Re: Old school ?
"Why does it seem to me the goal is 0% fraud ? When did that suddenly become the aim ?"
Because it's being demanded by the customers due to all the hype about card detail theft, and they won't settle for anything less.
"Back in the pre-internet days (yes, there really was such a time), it was more credit than debit card fraud (since we used to use cheques*) banks tolerated a certain amount of fraud, for a certain amount of money spent on security. I suspect it's still the same.
So rather than thrashing around for the "perfect" security (i.e.0% fraud), people should be thinking what can give me 1% fraud, for a reasonable (i.e. no damaging my profits too much) amount ?"
I suspect their margins are shrinking, lowering their tolerance levels. That and the investors are likely complaining about bleeding money.
"Does it really matter if the odd £10 dodgy transaction gets passed, as long as you catch the unusual £5000 a stolen/cloned card would be used for ?"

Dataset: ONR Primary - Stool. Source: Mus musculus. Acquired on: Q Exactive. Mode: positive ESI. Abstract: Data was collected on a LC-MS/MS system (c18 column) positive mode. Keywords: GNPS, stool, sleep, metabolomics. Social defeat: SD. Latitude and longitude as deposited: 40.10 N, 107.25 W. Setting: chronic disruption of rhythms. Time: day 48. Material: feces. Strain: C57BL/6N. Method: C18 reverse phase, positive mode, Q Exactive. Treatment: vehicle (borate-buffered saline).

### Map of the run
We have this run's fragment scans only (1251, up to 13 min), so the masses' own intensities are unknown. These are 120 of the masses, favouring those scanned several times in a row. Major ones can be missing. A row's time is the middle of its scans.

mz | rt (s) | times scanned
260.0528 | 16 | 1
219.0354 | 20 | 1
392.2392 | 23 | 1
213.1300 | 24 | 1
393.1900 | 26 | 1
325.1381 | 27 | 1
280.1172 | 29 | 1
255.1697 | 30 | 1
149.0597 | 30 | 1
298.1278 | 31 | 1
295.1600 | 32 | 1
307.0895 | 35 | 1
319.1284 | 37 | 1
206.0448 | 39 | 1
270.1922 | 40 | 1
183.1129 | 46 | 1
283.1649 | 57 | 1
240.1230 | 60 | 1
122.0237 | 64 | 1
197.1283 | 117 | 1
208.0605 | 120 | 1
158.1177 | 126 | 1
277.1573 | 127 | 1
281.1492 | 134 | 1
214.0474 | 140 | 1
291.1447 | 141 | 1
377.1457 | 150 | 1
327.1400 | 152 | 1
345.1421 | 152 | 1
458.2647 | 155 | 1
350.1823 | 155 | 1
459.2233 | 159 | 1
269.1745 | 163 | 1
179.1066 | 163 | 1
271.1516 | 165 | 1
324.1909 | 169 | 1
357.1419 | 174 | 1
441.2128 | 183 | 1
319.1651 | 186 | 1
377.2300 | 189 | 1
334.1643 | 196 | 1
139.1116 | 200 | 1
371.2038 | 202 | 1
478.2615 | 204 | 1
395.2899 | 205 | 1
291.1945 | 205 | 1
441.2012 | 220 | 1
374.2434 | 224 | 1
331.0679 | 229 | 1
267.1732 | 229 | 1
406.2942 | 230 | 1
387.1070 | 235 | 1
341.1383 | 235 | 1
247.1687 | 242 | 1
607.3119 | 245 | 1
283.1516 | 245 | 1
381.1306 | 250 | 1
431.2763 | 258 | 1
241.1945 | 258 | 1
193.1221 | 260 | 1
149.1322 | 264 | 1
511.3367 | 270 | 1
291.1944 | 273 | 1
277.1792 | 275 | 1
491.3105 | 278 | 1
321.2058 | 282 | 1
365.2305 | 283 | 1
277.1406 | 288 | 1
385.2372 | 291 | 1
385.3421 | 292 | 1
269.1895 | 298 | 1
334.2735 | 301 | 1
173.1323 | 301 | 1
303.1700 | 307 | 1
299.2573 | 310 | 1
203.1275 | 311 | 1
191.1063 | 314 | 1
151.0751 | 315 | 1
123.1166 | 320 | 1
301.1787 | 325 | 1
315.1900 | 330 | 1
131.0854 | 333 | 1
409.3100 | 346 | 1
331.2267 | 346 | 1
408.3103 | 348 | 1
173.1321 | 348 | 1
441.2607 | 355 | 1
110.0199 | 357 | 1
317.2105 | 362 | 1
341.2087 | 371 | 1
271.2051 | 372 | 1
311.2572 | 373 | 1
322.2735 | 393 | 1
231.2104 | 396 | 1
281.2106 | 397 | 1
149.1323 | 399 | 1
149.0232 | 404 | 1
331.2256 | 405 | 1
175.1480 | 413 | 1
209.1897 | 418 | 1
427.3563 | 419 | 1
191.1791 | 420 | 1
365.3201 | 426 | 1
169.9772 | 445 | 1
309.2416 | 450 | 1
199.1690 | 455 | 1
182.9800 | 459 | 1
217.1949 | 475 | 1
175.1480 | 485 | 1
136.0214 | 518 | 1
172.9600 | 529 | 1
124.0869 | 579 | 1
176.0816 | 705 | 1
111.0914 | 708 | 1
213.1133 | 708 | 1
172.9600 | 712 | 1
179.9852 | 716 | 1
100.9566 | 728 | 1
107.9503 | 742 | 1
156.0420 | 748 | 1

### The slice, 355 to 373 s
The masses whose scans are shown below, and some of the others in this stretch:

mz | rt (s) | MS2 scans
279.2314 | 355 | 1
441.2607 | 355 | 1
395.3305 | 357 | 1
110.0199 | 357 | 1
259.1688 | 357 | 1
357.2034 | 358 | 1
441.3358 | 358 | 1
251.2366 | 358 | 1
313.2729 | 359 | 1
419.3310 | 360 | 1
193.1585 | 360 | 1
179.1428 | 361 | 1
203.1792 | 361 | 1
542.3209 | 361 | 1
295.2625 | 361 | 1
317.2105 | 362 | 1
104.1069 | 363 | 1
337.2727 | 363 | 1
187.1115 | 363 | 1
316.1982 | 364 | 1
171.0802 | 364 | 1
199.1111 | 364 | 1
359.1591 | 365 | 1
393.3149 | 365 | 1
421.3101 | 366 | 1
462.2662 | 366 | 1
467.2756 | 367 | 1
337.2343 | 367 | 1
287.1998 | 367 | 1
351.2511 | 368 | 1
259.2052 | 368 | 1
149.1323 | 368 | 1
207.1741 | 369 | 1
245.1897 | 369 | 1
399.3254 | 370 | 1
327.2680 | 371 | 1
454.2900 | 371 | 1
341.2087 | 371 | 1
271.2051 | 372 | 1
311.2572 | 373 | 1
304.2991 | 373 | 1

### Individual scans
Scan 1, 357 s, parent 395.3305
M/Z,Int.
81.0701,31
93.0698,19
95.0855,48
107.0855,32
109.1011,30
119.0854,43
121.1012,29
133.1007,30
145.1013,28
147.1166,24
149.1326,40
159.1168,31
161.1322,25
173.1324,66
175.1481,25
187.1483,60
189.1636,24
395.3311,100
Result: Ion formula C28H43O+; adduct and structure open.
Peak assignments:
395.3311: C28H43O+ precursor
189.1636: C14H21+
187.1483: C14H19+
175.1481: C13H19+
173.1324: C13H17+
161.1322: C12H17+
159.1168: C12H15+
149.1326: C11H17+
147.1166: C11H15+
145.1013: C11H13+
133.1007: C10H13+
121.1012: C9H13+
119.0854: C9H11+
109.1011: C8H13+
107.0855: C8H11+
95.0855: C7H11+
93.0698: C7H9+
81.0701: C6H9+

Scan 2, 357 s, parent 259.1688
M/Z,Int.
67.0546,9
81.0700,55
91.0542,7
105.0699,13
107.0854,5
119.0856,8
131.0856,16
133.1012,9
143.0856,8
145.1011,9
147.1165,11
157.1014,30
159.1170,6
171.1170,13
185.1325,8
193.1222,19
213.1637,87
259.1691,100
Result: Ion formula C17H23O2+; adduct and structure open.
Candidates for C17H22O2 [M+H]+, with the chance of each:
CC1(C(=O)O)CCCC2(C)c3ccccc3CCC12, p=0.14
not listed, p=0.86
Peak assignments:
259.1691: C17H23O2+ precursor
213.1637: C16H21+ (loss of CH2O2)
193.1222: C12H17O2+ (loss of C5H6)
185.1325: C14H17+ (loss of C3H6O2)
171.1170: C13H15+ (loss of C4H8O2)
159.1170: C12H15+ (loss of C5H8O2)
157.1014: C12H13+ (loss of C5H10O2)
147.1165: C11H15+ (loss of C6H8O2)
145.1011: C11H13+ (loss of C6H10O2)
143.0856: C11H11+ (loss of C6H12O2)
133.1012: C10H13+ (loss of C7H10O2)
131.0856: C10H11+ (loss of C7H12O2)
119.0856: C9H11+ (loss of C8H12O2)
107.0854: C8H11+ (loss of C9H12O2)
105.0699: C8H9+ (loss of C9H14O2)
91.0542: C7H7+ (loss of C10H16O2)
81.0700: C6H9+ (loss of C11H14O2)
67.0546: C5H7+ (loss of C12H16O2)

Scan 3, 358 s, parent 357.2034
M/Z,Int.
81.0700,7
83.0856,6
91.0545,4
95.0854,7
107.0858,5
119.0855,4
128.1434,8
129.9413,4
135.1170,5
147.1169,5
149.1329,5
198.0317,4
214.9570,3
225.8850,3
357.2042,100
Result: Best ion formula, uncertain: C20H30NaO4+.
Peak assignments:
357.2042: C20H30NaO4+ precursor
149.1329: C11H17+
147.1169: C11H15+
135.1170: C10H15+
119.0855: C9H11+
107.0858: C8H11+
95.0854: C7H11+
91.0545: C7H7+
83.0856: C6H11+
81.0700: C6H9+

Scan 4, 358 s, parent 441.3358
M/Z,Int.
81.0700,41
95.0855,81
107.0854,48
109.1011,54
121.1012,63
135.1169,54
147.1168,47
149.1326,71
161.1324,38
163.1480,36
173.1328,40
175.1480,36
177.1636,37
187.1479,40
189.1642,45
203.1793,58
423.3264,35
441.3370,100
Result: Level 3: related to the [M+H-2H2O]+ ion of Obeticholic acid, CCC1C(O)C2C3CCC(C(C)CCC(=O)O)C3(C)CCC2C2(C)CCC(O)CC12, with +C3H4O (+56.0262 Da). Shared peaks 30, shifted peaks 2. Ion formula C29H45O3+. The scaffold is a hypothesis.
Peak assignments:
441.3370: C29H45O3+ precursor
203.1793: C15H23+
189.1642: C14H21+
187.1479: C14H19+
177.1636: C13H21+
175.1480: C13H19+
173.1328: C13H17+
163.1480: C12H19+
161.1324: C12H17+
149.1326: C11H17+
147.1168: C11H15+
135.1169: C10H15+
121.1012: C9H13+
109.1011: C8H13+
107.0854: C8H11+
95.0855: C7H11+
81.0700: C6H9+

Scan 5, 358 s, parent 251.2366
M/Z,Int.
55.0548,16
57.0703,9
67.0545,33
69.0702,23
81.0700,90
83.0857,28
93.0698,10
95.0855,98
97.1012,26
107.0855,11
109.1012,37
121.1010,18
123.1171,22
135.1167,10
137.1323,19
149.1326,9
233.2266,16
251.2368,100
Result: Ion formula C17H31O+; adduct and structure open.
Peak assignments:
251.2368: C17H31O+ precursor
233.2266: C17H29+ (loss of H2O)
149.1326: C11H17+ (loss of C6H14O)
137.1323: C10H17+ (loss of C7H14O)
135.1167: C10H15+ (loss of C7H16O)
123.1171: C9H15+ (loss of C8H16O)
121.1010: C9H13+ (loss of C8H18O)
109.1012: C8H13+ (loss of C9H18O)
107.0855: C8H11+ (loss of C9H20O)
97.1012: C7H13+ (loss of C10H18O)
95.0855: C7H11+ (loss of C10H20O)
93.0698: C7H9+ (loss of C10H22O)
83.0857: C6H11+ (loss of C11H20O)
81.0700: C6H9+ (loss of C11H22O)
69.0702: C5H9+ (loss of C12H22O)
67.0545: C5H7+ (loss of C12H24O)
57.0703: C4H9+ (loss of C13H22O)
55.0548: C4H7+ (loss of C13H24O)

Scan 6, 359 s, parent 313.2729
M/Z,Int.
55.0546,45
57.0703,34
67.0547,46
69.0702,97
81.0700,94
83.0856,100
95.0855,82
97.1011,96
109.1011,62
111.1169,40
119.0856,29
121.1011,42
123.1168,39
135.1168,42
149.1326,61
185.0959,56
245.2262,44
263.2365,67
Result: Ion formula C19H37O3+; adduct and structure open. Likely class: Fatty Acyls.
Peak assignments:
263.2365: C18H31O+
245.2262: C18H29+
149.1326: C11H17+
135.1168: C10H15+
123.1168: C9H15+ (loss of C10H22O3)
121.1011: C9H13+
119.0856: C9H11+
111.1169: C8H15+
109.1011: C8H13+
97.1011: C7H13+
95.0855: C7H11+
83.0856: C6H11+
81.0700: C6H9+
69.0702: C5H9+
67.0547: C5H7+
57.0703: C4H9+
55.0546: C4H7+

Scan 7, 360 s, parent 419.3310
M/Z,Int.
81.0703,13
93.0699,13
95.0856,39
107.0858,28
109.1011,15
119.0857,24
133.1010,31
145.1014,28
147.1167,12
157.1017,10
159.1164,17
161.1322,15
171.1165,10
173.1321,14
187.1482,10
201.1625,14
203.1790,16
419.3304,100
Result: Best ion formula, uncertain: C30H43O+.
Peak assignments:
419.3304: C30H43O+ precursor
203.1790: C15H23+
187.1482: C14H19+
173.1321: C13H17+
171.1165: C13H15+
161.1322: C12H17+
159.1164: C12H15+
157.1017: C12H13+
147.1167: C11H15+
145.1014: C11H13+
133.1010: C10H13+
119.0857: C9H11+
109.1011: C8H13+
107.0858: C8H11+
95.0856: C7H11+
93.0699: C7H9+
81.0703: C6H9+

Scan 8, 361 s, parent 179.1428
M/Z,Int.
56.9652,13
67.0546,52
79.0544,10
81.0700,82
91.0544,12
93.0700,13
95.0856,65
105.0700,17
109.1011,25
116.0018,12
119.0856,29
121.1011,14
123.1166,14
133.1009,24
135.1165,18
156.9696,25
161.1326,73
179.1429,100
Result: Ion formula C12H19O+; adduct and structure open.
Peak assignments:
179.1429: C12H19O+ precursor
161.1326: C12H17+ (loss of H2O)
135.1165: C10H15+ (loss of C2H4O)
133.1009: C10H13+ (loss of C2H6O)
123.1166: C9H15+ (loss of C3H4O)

That was before fraudsters learned how to get around this by simply using quantity over quality. One £10 scam is tolerable but try a million of them. Savvy scammers have learned how to "smurf," or suck a card just enough to prevent it being flagged and then letting it sit. They're also tying geographic information to cards so thieves can perform transactions in the boob's hometown, making it harder to detect. In such an environment, the inch becomes the mile, drawing the fight into an all or nothing conflict.